From our second floor bedroom at 6 a.m. each morning, we carefully pull back the drapes to witness a crowd hanging out beneath our window. A flock of about 15 eastern wild turkeys (Meleagris gallapavo sylvestris) appear at dawn from the nearby woods and gather beneath crab apple and oak trees where retreating snow has uncovered fruit and nuts. The hens get right down to breakfast but the males aren’t at all interested in food. They’re trying to look their best to make themselves more attractive to the females. Yes, we’re right in the middle of mating season.
From late March through April, the mating season for turkeys takes place. Tail feathers fanned, iridescent feathers puffed out around the body, head flushed with color, the toms slowly strut in a courtship display dragging their wing tips along the ground around the seemingly disinterested, hungry females.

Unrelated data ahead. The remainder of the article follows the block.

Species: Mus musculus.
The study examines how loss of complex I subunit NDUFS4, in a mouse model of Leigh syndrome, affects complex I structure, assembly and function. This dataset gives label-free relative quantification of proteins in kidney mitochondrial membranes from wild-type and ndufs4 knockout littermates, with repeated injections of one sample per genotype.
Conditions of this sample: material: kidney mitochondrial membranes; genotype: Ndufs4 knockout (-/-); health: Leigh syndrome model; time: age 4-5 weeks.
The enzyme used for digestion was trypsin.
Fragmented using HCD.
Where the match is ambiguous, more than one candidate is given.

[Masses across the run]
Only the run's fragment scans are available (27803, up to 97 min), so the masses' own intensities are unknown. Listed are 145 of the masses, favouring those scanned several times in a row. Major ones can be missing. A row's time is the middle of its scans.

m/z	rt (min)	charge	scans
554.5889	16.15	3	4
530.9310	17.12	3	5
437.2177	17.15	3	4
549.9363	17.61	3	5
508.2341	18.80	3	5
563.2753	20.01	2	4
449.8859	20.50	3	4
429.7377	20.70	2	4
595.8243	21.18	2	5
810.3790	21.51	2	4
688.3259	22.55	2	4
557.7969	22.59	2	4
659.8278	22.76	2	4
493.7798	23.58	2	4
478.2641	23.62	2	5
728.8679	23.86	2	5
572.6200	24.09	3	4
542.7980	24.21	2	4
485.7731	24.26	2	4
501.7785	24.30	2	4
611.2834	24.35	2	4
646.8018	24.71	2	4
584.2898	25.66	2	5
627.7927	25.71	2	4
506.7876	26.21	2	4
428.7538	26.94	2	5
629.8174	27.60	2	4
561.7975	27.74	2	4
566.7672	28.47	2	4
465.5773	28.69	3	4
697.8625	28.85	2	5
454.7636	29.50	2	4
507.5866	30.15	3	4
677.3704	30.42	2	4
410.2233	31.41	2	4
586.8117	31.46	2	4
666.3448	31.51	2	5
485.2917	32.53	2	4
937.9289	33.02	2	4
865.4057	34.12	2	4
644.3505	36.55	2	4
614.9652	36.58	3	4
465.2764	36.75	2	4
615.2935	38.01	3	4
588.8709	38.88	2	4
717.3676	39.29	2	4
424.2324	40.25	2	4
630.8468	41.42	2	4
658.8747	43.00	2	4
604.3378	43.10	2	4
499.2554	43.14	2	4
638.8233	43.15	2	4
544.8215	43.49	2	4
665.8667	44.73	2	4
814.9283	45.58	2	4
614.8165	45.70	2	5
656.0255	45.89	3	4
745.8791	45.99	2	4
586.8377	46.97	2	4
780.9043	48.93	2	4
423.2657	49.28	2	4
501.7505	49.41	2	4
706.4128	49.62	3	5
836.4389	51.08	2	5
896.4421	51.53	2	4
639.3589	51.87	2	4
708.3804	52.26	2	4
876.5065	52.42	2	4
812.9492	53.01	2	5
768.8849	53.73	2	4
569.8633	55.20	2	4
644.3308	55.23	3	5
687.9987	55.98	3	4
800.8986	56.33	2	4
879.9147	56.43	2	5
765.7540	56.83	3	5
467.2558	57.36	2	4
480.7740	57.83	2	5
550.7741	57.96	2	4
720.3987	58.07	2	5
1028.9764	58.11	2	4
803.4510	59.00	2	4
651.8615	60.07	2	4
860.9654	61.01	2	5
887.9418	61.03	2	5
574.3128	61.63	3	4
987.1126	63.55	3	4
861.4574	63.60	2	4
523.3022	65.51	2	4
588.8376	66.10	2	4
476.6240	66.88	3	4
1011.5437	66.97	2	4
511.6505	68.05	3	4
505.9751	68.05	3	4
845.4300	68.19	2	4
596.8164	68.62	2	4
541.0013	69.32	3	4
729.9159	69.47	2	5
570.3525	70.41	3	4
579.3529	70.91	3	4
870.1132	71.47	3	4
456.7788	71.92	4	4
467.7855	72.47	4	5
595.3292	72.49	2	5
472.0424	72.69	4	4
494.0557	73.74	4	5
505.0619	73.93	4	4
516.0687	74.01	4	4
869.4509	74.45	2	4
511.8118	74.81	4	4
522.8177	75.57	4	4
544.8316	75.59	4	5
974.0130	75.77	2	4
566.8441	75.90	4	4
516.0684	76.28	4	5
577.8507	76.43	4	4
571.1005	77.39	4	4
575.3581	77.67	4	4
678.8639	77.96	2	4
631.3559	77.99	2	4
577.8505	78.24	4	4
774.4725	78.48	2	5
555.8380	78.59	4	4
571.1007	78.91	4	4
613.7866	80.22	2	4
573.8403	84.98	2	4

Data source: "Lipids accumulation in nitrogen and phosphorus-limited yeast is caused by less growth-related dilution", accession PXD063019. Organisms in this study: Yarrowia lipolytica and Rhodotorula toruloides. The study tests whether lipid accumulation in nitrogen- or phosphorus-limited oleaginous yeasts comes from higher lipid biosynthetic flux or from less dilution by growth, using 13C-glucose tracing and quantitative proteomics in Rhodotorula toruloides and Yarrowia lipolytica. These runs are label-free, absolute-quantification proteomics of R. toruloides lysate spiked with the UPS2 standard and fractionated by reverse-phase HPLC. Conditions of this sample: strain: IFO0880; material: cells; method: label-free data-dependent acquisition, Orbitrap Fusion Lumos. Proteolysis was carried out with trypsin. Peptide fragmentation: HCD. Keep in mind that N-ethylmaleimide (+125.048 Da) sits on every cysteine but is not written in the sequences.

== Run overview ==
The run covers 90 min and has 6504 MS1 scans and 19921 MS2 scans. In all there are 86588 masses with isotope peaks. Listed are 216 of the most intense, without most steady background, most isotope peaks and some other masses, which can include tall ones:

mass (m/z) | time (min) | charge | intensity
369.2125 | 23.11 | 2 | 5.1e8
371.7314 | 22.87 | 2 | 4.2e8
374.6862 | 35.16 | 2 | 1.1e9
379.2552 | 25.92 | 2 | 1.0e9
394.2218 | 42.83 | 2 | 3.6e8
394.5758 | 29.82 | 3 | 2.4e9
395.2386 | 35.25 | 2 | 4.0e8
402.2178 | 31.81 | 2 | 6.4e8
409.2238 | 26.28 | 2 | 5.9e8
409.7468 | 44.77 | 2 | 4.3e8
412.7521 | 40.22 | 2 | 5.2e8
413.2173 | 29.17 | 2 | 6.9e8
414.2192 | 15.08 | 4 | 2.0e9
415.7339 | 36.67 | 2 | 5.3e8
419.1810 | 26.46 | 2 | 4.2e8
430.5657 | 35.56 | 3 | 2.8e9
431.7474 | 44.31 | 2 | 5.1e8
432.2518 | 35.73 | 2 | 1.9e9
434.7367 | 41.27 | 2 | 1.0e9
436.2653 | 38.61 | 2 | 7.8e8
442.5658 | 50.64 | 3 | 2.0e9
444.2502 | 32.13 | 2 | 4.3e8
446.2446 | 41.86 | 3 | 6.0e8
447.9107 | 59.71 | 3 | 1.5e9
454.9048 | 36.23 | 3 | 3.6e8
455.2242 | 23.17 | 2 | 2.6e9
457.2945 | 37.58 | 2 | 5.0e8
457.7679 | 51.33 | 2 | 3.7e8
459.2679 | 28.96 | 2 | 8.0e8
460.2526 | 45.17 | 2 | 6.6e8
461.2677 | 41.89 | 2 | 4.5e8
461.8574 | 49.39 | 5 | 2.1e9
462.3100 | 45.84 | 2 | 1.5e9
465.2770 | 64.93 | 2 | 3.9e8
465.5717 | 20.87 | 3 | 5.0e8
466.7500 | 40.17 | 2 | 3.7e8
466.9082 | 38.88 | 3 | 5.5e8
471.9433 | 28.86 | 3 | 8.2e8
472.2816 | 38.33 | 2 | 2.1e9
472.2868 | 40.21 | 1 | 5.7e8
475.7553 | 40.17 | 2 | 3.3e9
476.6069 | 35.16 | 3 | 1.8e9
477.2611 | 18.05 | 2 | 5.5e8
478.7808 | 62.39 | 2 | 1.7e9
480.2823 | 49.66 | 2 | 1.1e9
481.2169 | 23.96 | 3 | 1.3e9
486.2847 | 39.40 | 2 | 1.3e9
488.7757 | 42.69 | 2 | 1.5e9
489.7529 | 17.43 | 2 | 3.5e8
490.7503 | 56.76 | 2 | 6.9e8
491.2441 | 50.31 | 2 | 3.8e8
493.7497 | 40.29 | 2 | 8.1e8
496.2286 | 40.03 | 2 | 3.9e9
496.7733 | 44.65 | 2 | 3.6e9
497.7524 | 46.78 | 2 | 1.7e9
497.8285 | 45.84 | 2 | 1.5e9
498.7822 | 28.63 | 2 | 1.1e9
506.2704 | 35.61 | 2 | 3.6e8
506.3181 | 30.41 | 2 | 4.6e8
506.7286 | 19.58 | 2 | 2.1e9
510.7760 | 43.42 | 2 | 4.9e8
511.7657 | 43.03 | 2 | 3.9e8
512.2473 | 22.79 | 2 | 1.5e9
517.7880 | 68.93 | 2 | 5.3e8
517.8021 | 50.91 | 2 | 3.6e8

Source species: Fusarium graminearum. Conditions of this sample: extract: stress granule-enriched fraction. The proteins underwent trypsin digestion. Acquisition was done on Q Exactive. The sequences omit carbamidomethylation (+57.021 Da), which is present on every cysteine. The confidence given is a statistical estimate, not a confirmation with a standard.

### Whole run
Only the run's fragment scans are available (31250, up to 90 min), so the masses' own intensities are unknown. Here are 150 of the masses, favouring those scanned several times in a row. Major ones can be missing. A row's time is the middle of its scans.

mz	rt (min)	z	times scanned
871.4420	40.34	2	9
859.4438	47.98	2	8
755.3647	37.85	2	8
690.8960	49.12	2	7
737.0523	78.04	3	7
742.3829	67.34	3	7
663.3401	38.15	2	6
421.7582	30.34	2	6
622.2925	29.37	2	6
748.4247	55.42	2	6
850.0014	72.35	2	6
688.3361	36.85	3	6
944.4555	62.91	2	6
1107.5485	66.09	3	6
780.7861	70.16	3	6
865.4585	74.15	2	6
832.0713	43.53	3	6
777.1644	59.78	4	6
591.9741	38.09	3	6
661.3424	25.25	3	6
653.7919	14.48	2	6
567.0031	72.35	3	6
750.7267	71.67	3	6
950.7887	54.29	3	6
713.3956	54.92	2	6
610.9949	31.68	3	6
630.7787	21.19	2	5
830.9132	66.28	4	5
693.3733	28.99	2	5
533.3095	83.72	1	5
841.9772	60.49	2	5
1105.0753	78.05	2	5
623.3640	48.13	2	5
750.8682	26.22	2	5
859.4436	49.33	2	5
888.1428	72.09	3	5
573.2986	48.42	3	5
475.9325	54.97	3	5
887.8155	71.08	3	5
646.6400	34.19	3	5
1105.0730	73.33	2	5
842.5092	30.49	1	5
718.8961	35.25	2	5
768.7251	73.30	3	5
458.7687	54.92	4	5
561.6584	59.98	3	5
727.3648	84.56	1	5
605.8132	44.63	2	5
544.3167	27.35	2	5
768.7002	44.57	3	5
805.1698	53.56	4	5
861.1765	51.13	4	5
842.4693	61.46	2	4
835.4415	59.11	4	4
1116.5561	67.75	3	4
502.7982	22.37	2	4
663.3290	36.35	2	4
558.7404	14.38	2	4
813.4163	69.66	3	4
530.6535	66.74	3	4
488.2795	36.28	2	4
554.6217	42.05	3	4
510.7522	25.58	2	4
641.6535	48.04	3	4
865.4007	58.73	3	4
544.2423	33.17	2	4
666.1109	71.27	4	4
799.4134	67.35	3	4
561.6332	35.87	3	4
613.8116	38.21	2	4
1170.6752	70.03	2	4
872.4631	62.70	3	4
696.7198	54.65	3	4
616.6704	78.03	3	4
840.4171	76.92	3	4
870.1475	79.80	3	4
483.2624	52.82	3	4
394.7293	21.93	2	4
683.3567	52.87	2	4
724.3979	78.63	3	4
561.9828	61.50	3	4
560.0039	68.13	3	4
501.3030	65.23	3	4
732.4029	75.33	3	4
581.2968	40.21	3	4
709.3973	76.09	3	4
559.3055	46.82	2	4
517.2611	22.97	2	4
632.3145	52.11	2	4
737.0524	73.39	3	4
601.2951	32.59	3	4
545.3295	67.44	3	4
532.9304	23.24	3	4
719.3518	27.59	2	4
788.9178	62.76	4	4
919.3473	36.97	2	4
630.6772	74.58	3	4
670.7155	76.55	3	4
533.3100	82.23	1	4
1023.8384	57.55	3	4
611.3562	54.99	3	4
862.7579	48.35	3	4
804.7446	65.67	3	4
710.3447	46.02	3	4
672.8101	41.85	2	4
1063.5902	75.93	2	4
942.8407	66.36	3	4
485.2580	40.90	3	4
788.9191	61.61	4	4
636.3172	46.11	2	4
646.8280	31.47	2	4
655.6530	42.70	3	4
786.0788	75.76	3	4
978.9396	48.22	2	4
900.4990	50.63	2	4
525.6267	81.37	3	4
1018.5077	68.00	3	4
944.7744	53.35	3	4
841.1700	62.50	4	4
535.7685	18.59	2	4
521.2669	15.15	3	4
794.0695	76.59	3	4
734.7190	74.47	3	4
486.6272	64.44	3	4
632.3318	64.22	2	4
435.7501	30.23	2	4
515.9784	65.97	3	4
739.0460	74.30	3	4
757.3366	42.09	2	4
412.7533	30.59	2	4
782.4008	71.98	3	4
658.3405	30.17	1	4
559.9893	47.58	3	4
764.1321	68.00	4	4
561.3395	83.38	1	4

So far these wild male turkeys seem to tolerate one another very well but aggression could mount between the toms in competition for hens. The males have spurs, bony spikes up to 2″ in length, that they use for defense and to establish dominance. We’ve seen none of that so far.
The tail feathers of an adult male turkey are all the same length. The two juvenile ‘jakes’ below display a fan with longer feathers in the center. Both practiced their struts and puffing but probably won’t attract a mate this season.
We all know the turkey population has rebounded from near extinction from over hunting and loss of habitat. In the mid-1800’s, New Hampshire had no turkeys at all. A small number was reintroduced to the state in 1975 and the birds have thrived. Current numbers of wild turkeys in New Hampshire are estimated at 40,000 and total estimate puts the turkey at 7 million birds nationwide. We’re just happy to have our little flock that we’ve watched mature from last summer return regularly to entertain us at our house.